Preparedness & self-sufficiency community
What went so, so incredibly right?
that shit about having to refuel right after takeoff because the metal needs to get hot enough expand to seal the fuel tank is pretty retarded tho
May we see your solution?
One of the retro futurist napkin drawings actually got made in real life, besides pic. Satellites and drones are unironically better solution though.
The had sealant back then, or bladder fuel tanks. Its not like it matters people didn't really give a shit about dumping fuel straight into the environment back then.
>Satellites and drones are unironically better solution though.
satellites only have a small window to take a picture of something
geosynchronous satellites cant see anything except the spot they hover over
there is no spy drone out there thats close to what the blackbird could do
the current high-altitude drone used by the US, the global hawk, is still subsonic and iran even claims to have shot one down
the blackbird would have simply outran the same missile
Not that guy, but you're wrong. Drones are much better than the blackbird. There's no situation where you need what is essentially a satellite photo except from fifteen degrees off axis for "perspective". If you need a photo now, then you can get a drone to snap that photo for you. If it is something deep in enemy territory and you need that photo now then you just assign priority satellite surveillance on that spot constantly over the course of several days and parse the images. 99% of the time drones will do the job better cause really you just need something around the area constantly but we all know that it's a low threat area.
>Drones are much better than the blackbird.
even the successor to the global hawk would be far easier to shoot down than the blackbird
Not an argument.
nah. The blackbird was special for a few reasons, none of which drones can replicate. First was the fact it could outrun era missiles. Drones are more or less worthless against an enemy with an actual IADS, and no, the retarded slavs reenacting world war 1 in ukraine don't count. Second, was the fact you could get intel FAST. A blackbird could take off from Japan, and be over Vietnam or whatever in a matter of hours. Good luck doing that with a drone which could take 12 hours to get on station. Oh wait it'd get shot down first anyways because they're sitting ducks.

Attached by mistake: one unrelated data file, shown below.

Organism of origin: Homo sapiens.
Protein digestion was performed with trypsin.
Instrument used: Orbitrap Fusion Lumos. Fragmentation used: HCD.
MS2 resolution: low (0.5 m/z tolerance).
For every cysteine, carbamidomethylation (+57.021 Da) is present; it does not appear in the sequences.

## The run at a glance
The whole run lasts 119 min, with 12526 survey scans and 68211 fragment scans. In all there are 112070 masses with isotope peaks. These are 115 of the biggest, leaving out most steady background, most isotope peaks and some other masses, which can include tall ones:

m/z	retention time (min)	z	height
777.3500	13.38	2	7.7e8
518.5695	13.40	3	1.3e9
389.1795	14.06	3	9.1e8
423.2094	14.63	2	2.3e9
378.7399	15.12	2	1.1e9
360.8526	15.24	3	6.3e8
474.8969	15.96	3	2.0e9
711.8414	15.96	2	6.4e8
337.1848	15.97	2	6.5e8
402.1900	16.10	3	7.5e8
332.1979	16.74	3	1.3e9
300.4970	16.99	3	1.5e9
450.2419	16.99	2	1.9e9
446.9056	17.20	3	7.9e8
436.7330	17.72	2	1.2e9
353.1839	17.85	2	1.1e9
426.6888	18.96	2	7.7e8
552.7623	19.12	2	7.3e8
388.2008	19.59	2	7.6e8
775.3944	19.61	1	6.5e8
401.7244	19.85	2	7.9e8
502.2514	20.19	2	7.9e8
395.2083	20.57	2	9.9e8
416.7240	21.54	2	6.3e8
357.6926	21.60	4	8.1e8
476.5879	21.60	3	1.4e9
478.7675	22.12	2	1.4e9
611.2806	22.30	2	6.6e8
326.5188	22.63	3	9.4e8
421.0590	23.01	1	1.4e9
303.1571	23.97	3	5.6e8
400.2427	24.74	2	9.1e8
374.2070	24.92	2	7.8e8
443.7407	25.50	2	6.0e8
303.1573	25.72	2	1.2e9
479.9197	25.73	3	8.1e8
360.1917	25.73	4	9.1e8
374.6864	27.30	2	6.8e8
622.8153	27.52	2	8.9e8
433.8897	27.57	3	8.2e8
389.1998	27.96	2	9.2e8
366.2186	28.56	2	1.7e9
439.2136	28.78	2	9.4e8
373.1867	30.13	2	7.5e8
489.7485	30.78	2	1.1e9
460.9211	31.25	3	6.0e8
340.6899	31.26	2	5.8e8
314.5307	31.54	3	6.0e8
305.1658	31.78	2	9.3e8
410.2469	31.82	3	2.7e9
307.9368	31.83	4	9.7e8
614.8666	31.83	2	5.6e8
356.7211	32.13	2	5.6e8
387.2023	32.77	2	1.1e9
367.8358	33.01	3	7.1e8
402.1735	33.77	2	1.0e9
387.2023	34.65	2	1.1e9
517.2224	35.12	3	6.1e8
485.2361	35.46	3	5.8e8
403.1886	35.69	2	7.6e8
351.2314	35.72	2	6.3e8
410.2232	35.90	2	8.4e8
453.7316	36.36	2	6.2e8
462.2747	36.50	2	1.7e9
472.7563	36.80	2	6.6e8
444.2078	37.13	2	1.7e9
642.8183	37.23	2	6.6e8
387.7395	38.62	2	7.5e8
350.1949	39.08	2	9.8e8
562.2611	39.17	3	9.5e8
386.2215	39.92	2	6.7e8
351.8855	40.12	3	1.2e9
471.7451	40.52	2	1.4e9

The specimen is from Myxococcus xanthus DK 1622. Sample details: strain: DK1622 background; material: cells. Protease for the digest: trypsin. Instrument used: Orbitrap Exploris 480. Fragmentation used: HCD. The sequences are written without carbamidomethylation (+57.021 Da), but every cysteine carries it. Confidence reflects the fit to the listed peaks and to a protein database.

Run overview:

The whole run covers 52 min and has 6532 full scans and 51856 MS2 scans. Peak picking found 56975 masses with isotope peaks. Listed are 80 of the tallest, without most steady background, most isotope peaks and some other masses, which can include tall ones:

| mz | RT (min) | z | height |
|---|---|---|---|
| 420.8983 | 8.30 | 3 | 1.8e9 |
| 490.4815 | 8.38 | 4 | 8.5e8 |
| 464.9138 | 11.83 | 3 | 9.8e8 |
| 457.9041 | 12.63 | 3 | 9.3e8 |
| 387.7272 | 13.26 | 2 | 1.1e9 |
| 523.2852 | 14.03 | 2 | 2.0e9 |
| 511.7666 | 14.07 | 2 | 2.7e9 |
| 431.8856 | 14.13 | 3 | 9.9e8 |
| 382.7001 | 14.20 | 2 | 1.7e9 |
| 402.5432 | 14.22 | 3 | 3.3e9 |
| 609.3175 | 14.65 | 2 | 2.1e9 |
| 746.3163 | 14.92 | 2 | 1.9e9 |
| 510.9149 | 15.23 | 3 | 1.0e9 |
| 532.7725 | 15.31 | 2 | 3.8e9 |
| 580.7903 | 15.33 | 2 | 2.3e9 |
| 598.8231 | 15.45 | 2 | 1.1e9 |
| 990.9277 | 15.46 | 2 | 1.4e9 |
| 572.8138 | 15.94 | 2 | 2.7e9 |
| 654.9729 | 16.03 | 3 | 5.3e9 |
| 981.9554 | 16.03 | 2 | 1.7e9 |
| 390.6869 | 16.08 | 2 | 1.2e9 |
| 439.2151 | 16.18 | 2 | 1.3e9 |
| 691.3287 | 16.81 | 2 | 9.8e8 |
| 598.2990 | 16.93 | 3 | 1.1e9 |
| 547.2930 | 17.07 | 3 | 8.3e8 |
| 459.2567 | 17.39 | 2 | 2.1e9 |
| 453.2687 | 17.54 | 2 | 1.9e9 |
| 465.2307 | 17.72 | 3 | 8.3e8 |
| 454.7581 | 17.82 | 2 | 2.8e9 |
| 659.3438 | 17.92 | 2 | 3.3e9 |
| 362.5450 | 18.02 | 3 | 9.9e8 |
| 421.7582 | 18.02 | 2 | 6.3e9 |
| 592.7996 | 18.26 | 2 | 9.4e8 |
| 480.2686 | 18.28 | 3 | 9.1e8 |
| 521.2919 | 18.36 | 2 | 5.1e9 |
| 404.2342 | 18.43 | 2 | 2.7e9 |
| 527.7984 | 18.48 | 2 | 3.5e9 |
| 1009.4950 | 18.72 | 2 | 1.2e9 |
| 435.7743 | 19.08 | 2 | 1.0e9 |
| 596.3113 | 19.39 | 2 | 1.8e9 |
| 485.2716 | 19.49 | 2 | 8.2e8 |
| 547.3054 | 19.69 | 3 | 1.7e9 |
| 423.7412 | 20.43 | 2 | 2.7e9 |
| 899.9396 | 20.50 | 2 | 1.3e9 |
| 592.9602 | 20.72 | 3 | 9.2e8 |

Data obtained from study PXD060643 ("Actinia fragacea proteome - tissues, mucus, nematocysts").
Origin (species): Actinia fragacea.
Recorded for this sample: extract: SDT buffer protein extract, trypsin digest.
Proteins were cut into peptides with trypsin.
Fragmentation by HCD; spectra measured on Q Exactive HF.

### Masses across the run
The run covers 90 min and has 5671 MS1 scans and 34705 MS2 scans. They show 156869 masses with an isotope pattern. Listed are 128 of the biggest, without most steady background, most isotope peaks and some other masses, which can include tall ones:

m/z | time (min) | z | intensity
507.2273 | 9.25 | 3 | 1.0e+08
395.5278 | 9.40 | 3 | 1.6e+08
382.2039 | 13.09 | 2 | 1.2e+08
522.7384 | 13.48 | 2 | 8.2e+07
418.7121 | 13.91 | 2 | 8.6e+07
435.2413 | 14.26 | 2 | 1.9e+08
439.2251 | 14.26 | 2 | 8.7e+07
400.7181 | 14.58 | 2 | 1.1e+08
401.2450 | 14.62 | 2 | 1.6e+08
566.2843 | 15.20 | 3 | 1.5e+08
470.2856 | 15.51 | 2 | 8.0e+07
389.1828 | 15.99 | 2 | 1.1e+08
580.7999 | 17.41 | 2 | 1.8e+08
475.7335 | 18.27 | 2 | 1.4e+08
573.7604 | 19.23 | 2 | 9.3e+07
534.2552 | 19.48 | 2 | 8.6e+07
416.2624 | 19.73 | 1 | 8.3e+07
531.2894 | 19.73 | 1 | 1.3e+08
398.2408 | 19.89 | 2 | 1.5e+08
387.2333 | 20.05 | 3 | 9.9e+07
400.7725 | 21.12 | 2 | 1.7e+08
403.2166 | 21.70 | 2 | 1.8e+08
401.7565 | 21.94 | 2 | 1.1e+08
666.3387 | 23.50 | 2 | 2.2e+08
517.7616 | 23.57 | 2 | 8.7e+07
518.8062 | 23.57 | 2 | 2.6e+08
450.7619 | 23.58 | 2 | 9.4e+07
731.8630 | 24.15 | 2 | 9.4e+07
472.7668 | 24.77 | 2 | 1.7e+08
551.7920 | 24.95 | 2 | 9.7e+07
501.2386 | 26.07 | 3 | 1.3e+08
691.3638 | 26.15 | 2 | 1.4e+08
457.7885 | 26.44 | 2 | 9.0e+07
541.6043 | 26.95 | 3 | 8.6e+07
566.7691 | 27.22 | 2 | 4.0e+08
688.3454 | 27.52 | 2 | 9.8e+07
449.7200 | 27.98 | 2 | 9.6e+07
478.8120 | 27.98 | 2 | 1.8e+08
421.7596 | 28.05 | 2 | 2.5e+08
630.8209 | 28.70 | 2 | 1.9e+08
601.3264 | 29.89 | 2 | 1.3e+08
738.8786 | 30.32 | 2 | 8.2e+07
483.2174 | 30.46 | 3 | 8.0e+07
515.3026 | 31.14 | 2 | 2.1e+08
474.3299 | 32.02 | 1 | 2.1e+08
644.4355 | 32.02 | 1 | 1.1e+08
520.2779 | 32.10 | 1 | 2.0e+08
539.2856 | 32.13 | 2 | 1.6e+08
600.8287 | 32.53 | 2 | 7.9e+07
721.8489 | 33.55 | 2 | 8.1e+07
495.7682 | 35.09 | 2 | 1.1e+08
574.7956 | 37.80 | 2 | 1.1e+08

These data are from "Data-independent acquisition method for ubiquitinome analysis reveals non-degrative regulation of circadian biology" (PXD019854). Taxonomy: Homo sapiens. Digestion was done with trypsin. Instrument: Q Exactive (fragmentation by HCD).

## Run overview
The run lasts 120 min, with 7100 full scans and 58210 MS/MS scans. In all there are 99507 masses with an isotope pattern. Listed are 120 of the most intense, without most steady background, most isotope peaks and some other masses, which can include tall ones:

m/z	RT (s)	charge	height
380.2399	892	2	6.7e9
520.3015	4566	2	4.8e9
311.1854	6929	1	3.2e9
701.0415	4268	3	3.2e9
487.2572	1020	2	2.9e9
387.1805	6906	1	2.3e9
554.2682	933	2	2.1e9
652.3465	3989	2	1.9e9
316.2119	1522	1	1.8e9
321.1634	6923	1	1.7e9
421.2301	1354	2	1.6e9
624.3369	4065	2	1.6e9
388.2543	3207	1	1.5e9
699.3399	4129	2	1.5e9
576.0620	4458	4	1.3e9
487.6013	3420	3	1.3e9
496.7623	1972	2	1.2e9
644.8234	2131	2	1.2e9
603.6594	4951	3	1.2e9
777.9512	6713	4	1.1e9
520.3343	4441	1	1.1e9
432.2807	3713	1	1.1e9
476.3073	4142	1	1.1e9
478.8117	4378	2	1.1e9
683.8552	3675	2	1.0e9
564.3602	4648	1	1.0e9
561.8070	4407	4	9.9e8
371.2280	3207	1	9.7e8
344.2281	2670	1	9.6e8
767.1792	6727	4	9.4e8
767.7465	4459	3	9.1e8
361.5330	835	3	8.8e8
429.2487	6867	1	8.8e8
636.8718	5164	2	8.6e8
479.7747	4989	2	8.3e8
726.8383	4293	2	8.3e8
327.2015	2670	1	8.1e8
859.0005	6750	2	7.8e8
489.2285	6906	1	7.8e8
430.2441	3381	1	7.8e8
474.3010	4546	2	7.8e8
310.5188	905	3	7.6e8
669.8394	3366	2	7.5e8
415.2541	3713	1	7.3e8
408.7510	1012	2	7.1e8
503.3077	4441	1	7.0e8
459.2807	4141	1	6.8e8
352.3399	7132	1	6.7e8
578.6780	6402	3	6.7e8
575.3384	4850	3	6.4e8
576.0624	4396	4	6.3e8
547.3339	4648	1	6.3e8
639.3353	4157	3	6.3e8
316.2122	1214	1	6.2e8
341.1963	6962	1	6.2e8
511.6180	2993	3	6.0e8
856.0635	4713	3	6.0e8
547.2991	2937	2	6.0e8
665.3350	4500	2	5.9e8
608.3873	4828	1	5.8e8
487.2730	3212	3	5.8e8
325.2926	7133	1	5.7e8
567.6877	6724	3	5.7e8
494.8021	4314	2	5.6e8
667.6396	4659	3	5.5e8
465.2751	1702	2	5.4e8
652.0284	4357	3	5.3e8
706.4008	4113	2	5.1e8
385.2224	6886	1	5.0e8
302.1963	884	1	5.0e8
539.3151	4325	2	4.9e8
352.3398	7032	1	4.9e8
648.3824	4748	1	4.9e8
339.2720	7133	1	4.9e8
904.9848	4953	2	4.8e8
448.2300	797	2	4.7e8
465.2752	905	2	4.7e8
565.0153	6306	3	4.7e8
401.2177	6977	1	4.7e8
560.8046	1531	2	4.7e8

the blackbird was retired not because it because it was less useful, but because it was too expensive. There is still a very real niche for spy planes to this day, evident by the fact we still fly U-2s
A hypersonic spy plane that could outrun today's missiles would be incredibly useful, and word has it lockheed is developing such a thing, though we probably won't know about it for a long time, if they are indeed doing so
I'm still rooting for the stratospheric spy balloon. US could shoot down the Chinese one, but how many other countries have missiles with such a high service ceiling?
Just spam out a bunch of cheapo balloons with cameras to hover perpetually over unfriendly nations.
>there is no spy drone out there thats close to what the blackbird could do
*that you know of
Tell me, which sealant can operate at +300 ºC (if you need a margin), low pressure, exposed to fuel and don't mess with the expanding airframe.
Kapton is a 1960s invention (idk if it's chemically compatible at high temperature), teflon (temperature) or silicone (temperature and chemical compatibility) aren't good enough
>Satellites and drones are unironically better solution though.
>satellites and drones
>Drones are much better than the blackbird
>lmao gets shot down 2 minutes after entering the airspace 800 miles from the target zone
>deep in enemy territory and you need that photo now then you just assign priority satellite surveillance on that spot constantly over the course of several days and parse the images
>need it now
The 71 never got a datalink and took a day to prep, you're not getting anything 'now'.
We lost a third of our blackbird fleet to accidents. They cost $300 million an piece in todays money + pilots. Plus they were regularly intercepted by Swedes. I really wish we knew what it actually did, so we knew it was a good investment.
>They cost $300 million an piece
lmao no they didn't. The entire fleet was about $250 million adjusted, which is significantly cheaper than the F-35. $300 million is the estimated yearly upkeep for the entire fleet.
>intercepted by the swedes
>When the Saab JA-37 Viggen entered service, suddenly the mix was right; the aircraft’s performance and avionics capabilities combined with the eagerness of its pilots and a high degree of teamwork with the air command and control centres, including the radar tracker (a conscript), the intercept controller and the pilots.
For everything to work, the pilot needed to reach the speed and altitude that corresponded with information derived from the data tracker system in the Air Operator Centre (AOC). This data determined exactly where and when the pilot needed to initiate a pull-up from cruising altitude to acquire a radar contact. If the pilot failed to lock his radar on first time that was it, the opportunity was gone – at least for another week